For Gilman, an aggressive interview demands full-on prep with a list of FAQ’s, suggested answers, input from legal or other stakeholders.
There are so many issues to consider when it comes to on-camera interviews. No detail is too small. Eaton once had an executive show up to an interview wearing a green shirt. "It blended in perfectly with the green screen, so he ended up being just a floating head." She also counsels against wearing green stripes.
In the era of virtual interviews, via Zoom, for example, many of the basic tips for video interviews apply. "Don’t wear a busy-patterned shirt and consider what your background looks like," Mitchell says. "Don’t use a virtual background," she adds. They tend to slow or freeze video.
Wang offers a slew of Zoom tips. Keep shiny, flashy jewelry to a minimum—the focus should be on you, not your accessories. Make sure there’s not too much light coming from behind you, as that can blur your features. Have your camera set level with your face—you don’t want to be looking down which is "an unflattering angle for even the most photogenic people." In a pinch, place your laptop on a small stack of books to help achieve height.
One of the best pieces of advice Mitchell ever got on prepping a Zoom interview was to shut your computer completely off and reboot it an hour before. That clears out excess junk, she says. Beware of what other files are open on your screen in case of screen sharing. On a dual-screen set up, you can consider having key points on a second monitor to reference. "Not to read from, but to reference."
With a phone interview, Eaton says, it can be very helpful to have a PR pro on the line to help take care of follow-up actions like sending through sources, data points or other contacts for subsequent conversations. It's not optional for Gilman. "PR pros should always be in the room or on the phone," he says.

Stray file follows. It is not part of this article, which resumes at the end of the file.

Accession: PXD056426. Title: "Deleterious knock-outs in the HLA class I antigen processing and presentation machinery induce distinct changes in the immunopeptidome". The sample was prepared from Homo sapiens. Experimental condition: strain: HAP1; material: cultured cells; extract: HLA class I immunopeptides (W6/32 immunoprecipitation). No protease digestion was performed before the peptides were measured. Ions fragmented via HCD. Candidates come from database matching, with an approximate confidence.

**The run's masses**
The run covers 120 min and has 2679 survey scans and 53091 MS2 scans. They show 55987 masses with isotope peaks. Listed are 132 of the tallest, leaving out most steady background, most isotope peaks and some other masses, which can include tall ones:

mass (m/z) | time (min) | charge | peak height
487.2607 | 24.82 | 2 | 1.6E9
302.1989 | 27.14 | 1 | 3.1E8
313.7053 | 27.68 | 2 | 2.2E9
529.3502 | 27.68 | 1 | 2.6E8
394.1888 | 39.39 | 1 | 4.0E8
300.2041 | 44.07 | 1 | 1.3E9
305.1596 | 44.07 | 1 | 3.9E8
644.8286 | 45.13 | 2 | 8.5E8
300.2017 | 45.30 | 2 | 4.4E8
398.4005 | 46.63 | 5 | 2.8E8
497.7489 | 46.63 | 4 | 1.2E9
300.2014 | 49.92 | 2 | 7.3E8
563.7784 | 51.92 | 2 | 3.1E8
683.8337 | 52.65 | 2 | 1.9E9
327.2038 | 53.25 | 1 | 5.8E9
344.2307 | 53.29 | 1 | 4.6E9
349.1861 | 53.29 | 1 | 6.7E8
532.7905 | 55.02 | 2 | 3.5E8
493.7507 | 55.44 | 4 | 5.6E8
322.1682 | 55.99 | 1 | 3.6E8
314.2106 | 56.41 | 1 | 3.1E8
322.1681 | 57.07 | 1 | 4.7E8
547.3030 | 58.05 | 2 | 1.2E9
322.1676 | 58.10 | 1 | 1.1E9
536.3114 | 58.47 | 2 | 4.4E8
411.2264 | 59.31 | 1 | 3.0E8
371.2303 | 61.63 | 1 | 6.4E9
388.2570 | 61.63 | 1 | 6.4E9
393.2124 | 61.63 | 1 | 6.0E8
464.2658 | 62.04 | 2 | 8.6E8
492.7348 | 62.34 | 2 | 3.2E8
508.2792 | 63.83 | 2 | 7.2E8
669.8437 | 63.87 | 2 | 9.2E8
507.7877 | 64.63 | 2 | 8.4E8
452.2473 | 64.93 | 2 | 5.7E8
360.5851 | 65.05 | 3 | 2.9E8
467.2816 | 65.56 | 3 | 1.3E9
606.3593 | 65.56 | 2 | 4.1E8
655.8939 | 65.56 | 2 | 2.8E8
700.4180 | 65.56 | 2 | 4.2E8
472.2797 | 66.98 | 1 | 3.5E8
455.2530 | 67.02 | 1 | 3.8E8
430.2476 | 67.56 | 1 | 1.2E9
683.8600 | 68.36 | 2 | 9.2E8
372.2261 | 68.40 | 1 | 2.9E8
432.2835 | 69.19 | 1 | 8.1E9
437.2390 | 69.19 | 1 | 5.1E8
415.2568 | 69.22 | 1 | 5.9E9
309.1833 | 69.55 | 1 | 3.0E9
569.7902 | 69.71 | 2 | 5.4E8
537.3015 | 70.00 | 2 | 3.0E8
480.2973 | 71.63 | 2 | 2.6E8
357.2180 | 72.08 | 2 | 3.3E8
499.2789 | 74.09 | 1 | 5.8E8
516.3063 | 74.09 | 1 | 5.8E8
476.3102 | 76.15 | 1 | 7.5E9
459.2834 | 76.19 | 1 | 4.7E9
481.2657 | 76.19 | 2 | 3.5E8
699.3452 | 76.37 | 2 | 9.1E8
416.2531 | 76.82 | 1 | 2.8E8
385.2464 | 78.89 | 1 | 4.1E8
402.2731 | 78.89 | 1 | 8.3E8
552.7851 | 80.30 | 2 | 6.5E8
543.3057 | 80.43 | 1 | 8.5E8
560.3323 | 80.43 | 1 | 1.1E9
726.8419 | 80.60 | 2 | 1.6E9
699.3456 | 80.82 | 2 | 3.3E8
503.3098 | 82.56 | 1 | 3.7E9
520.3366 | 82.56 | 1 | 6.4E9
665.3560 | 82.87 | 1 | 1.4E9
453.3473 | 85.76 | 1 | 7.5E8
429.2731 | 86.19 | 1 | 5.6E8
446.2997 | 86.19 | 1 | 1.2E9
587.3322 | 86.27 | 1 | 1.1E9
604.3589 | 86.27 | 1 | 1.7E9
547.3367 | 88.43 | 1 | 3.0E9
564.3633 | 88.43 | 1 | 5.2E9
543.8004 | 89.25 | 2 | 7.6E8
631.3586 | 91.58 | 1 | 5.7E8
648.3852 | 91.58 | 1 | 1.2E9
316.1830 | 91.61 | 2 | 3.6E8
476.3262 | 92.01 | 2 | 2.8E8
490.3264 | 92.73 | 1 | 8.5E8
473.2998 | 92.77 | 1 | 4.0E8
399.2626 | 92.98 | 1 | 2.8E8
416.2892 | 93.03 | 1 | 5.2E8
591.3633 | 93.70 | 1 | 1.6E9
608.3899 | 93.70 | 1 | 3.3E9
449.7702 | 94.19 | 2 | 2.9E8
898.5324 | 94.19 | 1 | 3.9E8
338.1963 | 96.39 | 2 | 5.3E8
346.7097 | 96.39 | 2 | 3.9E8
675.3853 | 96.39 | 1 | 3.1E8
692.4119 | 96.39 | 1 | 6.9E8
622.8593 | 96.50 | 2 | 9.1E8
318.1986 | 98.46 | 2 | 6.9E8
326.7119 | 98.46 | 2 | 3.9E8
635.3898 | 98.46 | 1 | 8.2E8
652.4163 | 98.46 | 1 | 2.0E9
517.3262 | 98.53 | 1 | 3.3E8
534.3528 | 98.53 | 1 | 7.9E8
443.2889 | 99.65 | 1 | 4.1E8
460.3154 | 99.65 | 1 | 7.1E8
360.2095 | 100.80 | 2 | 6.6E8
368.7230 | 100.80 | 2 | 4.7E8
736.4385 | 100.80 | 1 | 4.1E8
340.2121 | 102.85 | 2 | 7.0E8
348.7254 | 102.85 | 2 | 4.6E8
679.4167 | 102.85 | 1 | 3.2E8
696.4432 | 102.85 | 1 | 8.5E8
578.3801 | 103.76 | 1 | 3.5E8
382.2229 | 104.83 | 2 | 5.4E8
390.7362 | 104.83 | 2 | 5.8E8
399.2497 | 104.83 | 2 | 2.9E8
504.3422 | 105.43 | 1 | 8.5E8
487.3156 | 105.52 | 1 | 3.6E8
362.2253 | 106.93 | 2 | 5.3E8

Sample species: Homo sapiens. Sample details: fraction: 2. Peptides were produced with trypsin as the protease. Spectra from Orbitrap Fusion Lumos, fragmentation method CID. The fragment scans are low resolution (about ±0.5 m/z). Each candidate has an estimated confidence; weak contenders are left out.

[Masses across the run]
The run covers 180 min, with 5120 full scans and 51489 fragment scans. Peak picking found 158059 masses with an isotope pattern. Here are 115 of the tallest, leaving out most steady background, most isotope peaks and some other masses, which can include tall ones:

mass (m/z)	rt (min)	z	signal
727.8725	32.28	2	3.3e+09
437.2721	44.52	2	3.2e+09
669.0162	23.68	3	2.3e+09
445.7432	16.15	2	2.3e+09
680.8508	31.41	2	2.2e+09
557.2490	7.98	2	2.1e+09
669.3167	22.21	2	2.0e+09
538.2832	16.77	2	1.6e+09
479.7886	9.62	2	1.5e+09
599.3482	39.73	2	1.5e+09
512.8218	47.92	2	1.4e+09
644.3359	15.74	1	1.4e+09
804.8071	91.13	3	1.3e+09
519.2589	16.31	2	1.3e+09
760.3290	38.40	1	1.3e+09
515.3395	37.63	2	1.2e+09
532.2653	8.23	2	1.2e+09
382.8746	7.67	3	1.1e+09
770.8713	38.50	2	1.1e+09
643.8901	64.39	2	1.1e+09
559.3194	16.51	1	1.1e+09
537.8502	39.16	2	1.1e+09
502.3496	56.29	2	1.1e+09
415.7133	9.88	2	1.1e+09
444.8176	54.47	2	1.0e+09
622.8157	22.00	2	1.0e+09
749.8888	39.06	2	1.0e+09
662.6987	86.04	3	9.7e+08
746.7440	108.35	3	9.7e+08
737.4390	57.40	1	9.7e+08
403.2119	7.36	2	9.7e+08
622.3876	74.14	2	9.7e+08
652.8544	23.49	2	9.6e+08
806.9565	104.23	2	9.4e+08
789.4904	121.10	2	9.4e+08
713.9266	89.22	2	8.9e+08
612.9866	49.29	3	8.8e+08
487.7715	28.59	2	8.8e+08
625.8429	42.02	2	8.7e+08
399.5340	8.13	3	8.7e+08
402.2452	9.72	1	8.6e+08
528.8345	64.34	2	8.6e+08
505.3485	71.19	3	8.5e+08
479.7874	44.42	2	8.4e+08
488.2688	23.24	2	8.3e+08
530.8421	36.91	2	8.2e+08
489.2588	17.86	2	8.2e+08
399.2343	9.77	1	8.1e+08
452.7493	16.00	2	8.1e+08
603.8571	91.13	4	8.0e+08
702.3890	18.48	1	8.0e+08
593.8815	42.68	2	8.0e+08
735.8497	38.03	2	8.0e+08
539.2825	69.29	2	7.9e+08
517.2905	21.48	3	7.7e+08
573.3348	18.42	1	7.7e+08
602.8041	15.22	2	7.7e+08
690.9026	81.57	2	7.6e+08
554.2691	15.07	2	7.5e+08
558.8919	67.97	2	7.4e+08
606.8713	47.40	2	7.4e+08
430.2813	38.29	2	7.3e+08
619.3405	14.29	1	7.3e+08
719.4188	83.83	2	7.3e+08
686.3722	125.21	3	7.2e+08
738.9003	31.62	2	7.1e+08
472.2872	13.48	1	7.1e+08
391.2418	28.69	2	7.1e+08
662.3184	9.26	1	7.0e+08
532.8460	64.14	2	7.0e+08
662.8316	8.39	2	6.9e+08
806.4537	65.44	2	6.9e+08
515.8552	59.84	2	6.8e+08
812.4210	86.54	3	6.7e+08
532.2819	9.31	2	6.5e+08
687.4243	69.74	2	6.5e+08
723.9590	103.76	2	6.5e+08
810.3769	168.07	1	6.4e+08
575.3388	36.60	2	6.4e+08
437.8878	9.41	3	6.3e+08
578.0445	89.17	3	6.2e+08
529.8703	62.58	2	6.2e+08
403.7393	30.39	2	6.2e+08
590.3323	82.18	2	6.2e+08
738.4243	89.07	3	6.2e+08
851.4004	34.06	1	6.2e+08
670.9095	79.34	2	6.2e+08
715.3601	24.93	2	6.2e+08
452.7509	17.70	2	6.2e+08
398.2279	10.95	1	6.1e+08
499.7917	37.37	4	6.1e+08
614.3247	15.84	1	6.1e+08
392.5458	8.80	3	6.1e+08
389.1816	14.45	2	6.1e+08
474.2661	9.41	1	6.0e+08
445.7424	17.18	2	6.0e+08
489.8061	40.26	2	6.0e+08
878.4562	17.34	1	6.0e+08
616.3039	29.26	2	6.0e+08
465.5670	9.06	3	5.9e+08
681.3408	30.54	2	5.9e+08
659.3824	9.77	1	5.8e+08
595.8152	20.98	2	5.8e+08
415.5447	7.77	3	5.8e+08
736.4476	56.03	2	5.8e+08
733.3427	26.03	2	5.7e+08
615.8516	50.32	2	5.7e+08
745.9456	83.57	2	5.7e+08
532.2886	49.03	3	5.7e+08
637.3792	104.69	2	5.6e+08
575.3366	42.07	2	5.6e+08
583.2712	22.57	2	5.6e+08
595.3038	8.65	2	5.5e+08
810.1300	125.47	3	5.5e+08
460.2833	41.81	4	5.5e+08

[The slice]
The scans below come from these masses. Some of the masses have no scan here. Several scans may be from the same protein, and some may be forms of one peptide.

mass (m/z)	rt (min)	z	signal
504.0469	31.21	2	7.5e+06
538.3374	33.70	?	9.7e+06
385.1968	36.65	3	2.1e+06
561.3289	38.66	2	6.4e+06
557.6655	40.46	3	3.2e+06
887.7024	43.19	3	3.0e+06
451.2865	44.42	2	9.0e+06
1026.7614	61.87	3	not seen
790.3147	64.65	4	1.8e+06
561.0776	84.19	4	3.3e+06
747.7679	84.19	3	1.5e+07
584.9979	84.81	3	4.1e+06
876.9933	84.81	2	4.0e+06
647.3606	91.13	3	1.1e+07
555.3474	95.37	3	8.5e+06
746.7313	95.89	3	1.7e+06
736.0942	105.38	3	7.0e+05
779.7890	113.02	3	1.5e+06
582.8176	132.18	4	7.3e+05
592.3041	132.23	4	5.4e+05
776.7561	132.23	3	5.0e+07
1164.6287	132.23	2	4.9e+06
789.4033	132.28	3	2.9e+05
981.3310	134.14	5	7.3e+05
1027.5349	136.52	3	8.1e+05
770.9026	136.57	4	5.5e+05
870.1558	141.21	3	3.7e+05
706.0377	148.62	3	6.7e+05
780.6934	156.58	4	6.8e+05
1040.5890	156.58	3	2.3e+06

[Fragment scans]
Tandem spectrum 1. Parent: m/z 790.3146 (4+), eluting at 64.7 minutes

Similar to Solomon's follow-up points above, Gilman suggests following up with additional information, infographics, and video. He likens this to a salesperson knowing that follow-up often closes a sale. "The penalty for failing to follow-up on promised information is that you might get cut out of the story," Gilman says. On the upside, your executive is more likely to get interviewed again. Follow-up, he says, is often overlooked.
Wang adds that reporters will appreciate an executive's transparency if he/she calls or emails immediately to correct something they realize was said wrong during the interview. The PR pro, she says, should facilitate the follow-up.
The follow-up sometimes becomes complicated. Eaton had an executive who mentioned a story about a high-profile customer who switched to their product during an interview. The executive reached out to the reporter and asked to keep that off the record. The journalist refused since the request came after she had already heard the information.
"These kinds of missteps can have big business consequences and can’t always be remedied in the follow up," Eaton says. "So it all comes back to good preparation."
Seth Arenstein is editor of PRNEWS and Crisis Insider